Runswick Bay MCZ is protected for its rocky shores and sediments, creating rich habitats for marine wildlife
The rock and sediments within the Runswick Bay MCZ create complex habitats for a range of marine wildlife. As the tide recedes, extensive rocky shore communities are revealed, with large kelps and seaweeds towards the lower shore.
In deeper waters, the sandy seabed interspersed with rocks and boulders, provides perfect habitat for commerically-important crabs, lobsters and numerous fish species. The ocean quahog, a cockle shaped bivalve which can live for hundreds of years, is also found within the site.Map of MCZ
How is the MCZ managed?
The protected features of the MCZ are primarily intertidal or subtidal habitats, with the exception of the Ocean Quahog which lives amongst the subtidal rocks and sediment. The MCZ extends 3 nautical miles offshore, which means the majority of activities within the site are fisheries related. Inshore fisheries are already managed by the North Eastern Inshore Fisheries and Conservation Authority (NEIFCA), including catch limits, methods and seasons of fishing and, specifically, a no-trawl area which is aligned with the MCZ boundaries. As a result, no additional management is currently required for the subtidal elements of the site. On the terrestrial side, the local authority (Scarborough Borough Council) manages the changing coastline in line with the Shoreline Management Plan. Natural England also produces Conservation Advice for the MCZ, and various national regulations are in place to assess any impacts of local developments on the site’s features. Recently, these regulations allowed the local authority to trial adding innovative ecological enhancements to new sea defences within the MCZ. These enhancements helped to compensate for any local reduction of intertidal habitat.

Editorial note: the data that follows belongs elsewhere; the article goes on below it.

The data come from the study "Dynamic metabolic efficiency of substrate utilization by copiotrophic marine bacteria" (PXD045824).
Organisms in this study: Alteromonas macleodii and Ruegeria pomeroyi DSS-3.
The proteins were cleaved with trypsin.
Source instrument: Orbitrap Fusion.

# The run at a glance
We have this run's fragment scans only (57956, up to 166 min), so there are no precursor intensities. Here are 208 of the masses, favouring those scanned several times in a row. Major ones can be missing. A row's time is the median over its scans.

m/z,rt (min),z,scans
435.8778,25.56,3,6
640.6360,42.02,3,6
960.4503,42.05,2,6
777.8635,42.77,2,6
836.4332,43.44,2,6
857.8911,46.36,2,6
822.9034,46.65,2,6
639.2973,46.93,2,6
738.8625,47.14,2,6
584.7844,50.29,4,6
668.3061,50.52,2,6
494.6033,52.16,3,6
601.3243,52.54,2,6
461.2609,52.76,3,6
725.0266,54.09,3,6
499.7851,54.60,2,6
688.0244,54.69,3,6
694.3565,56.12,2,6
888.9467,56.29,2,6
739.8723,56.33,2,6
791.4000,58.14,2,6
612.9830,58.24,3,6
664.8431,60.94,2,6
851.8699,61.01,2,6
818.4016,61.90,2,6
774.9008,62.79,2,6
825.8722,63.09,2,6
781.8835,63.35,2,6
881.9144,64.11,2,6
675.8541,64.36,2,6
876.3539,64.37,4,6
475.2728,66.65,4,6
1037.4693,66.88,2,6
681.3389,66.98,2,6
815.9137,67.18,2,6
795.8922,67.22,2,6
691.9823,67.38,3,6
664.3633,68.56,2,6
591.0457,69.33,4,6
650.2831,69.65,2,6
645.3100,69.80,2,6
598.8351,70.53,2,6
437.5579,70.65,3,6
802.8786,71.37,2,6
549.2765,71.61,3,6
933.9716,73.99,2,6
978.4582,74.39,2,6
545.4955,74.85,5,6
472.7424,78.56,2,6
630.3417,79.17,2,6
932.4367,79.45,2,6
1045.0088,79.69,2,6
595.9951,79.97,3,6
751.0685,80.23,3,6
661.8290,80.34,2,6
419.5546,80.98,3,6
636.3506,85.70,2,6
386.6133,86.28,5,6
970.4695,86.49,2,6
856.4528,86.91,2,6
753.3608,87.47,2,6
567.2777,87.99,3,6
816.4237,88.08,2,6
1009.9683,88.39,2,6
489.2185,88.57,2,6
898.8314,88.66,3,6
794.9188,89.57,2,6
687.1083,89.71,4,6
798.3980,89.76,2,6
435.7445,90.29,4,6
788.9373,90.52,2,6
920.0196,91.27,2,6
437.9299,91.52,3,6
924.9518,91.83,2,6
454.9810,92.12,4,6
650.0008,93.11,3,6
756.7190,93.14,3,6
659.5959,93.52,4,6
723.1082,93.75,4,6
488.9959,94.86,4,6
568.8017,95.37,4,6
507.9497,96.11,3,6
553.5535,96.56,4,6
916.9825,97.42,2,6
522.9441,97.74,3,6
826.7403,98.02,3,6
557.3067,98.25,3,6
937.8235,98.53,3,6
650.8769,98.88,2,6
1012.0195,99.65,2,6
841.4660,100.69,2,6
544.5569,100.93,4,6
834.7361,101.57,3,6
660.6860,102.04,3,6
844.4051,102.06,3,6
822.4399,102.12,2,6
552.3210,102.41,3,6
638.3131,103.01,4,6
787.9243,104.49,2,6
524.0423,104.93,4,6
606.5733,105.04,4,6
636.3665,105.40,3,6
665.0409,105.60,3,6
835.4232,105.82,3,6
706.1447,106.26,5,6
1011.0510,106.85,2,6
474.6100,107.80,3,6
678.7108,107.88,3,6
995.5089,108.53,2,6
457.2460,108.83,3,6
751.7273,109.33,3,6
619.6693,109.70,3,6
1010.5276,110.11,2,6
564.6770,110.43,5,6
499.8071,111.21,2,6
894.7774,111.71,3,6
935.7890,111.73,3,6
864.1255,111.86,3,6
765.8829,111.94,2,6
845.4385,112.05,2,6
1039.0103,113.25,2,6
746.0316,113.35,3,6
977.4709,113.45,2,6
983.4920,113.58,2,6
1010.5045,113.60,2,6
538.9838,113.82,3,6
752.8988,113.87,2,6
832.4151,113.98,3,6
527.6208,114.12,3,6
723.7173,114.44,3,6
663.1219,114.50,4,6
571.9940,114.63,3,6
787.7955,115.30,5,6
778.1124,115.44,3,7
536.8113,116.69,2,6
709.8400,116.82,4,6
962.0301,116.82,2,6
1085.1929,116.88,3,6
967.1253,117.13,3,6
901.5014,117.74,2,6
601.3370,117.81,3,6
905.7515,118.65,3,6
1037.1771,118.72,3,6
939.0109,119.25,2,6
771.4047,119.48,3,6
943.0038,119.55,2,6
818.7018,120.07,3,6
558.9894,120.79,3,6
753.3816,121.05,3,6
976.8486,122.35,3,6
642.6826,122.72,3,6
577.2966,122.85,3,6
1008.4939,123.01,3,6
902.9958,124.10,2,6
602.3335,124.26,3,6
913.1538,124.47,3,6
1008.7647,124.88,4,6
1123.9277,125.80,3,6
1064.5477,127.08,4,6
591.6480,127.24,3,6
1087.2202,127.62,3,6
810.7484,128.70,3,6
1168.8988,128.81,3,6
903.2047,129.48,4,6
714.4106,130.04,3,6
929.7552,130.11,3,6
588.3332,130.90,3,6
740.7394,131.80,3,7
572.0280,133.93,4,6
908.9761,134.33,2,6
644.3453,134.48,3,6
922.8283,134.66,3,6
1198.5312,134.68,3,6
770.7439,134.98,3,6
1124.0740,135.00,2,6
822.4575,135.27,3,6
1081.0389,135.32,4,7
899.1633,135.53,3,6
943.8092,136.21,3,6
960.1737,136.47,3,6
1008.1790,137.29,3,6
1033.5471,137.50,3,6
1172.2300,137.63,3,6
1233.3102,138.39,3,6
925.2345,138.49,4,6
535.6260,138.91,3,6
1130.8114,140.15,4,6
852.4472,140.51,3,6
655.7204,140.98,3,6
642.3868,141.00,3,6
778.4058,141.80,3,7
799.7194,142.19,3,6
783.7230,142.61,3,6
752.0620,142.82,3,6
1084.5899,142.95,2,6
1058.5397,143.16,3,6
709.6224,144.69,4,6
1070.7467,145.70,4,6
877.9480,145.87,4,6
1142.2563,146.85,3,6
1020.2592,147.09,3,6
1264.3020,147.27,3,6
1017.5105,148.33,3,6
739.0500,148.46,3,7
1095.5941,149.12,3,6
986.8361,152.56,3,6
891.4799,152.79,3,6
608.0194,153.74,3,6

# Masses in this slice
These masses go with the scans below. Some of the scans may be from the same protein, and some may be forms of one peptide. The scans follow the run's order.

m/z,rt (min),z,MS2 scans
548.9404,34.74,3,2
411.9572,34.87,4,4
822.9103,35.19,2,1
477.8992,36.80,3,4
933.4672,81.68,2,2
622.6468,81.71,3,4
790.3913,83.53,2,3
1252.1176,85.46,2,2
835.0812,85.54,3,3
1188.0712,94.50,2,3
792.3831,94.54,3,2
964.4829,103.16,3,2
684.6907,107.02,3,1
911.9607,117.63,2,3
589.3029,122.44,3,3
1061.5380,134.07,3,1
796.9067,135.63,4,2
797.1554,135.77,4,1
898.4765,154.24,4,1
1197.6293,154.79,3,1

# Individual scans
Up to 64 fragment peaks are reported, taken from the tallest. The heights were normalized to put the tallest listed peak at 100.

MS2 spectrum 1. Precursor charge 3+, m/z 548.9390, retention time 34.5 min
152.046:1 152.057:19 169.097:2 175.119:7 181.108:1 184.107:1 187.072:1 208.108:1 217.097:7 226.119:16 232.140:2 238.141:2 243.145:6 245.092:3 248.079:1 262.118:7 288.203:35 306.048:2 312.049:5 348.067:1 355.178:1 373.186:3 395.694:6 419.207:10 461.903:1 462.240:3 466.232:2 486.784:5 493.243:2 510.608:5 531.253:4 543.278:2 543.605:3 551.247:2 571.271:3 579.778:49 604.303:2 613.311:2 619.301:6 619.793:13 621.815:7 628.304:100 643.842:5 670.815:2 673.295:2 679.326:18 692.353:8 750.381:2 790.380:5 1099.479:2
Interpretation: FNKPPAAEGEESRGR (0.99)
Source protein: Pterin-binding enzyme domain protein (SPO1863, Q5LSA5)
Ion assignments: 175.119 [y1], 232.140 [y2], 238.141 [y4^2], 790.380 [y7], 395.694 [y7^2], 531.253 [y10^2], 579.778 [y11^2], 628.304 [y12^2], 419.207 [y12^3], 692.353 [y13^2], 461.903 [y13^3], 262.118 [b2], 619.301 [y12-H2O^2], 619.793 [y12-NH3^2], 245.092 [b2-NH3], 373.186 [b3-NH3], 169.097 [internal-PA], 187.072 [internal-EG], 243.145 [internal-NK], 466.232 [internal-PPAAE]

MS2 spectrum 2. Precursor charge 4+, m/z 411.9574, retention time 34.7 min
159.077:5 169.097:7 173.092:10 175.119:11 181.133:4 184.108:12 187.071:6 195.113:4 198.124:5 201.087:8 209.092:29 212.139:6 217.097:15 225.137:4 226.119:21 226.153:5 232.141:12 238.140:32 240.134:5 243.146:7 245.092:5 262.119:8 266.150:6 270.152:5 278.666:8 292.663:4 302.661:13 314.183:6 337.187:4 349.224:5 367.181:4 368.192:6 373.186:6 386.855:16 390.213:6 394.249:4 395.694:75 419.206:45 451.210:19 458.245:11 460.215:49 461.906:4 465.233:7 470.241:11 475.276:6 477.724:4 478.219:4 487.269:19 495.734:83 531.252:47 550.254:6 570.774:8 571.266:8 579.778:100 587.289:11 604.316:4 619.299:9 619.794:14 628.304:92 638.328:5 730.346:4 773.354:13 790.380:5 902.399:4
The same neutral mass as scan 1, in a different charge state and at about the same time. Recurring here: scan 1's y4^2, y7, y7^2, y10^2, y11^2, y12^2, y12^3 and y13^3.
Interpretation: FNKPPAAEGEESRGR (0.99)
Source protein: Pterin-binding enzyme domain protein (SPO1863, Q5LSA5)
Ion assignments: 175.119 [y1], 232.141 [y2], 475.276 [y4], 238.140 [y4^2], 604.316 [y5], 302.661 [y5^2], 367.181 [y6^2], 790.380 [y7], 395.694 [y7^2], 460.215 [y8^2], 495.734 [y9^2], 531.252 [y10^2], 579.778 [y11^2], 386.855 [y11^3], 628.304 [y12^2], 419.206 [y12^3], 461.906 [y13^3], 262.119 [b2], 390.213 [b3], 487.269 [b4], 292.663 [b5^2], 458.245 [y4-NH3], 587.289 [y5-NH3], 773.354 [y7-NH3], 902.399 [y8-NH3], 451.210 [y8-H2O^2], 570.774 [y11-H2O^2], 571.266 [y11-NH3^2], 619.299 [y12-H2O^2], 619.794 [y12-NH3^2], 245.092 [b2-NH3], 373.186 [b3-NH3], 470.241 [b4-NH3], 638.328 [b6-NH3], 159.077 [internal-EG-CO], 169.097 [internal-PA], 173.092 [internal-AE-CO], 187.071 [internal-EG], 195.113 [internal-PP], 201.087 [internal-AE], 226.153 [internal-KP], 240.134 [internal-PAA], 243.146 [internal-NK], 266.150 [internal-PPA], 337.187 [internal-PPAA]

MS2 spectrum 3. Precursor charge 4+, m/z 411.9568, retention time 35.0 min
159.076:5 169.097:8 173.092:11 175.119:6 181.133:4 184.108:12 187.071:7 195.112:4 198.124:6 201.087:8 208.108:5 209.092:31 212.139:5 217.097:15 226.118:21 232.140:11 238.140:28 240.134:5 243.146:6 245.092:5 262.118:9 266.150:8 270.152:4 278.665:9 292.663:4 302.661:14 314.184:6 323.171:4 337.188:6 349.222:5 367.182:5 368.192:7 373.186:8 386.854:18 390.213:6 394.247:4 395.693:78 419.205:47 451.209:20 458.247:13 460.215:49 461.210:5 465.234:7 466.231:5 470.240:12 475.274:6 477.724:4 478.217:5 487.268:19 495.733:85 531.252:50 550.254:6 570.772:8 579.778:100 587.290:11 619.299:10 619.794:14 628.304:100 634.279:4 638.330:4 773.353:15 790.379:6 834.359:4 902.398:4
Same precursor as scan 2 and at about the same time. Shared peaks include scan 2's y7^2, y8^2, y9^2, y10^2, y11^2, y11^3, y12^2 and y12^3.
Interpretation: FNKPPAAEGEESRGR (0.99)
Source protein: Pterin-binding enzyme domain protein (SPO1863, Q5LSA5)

This activity-specific management works to reduce any negative impacts on the site, however the MCZ is also considered by the YMNP’s Marine Protected Area (MPA) Management Group. This group works to ensure that Yorkshire’s MPAs are managed appropriately, and that each protected area is considered both individually and on an ecosystem-scale. By working collaboratively, we can share our ideas and knowledge across the region, which helps to make sure that any management issues are dealt with effectively and consistently.Runswick Bay Enhancements
Features of the MCZ
Runswick bay MCZ was designated for the excellent examples of intertidal and subtidal habitats within the site, which support a variety of life. The rocky shoreline is home to limpets, barnacles and starfish which live amongst the diverse seaweeds and kelp. Further offshore, crabs and lobsters roam the seabed whilst groups of shoaling fish swim above.
The images below, taken during a survey of the site by the Environment Agency in 2015, provides a glimpse into this underwater world, where a wide range of species, from Cuckoo Ray and Squat Lobster to Sea Urchins and Dead Man’s Fingers, can be found.MCZ Factsheet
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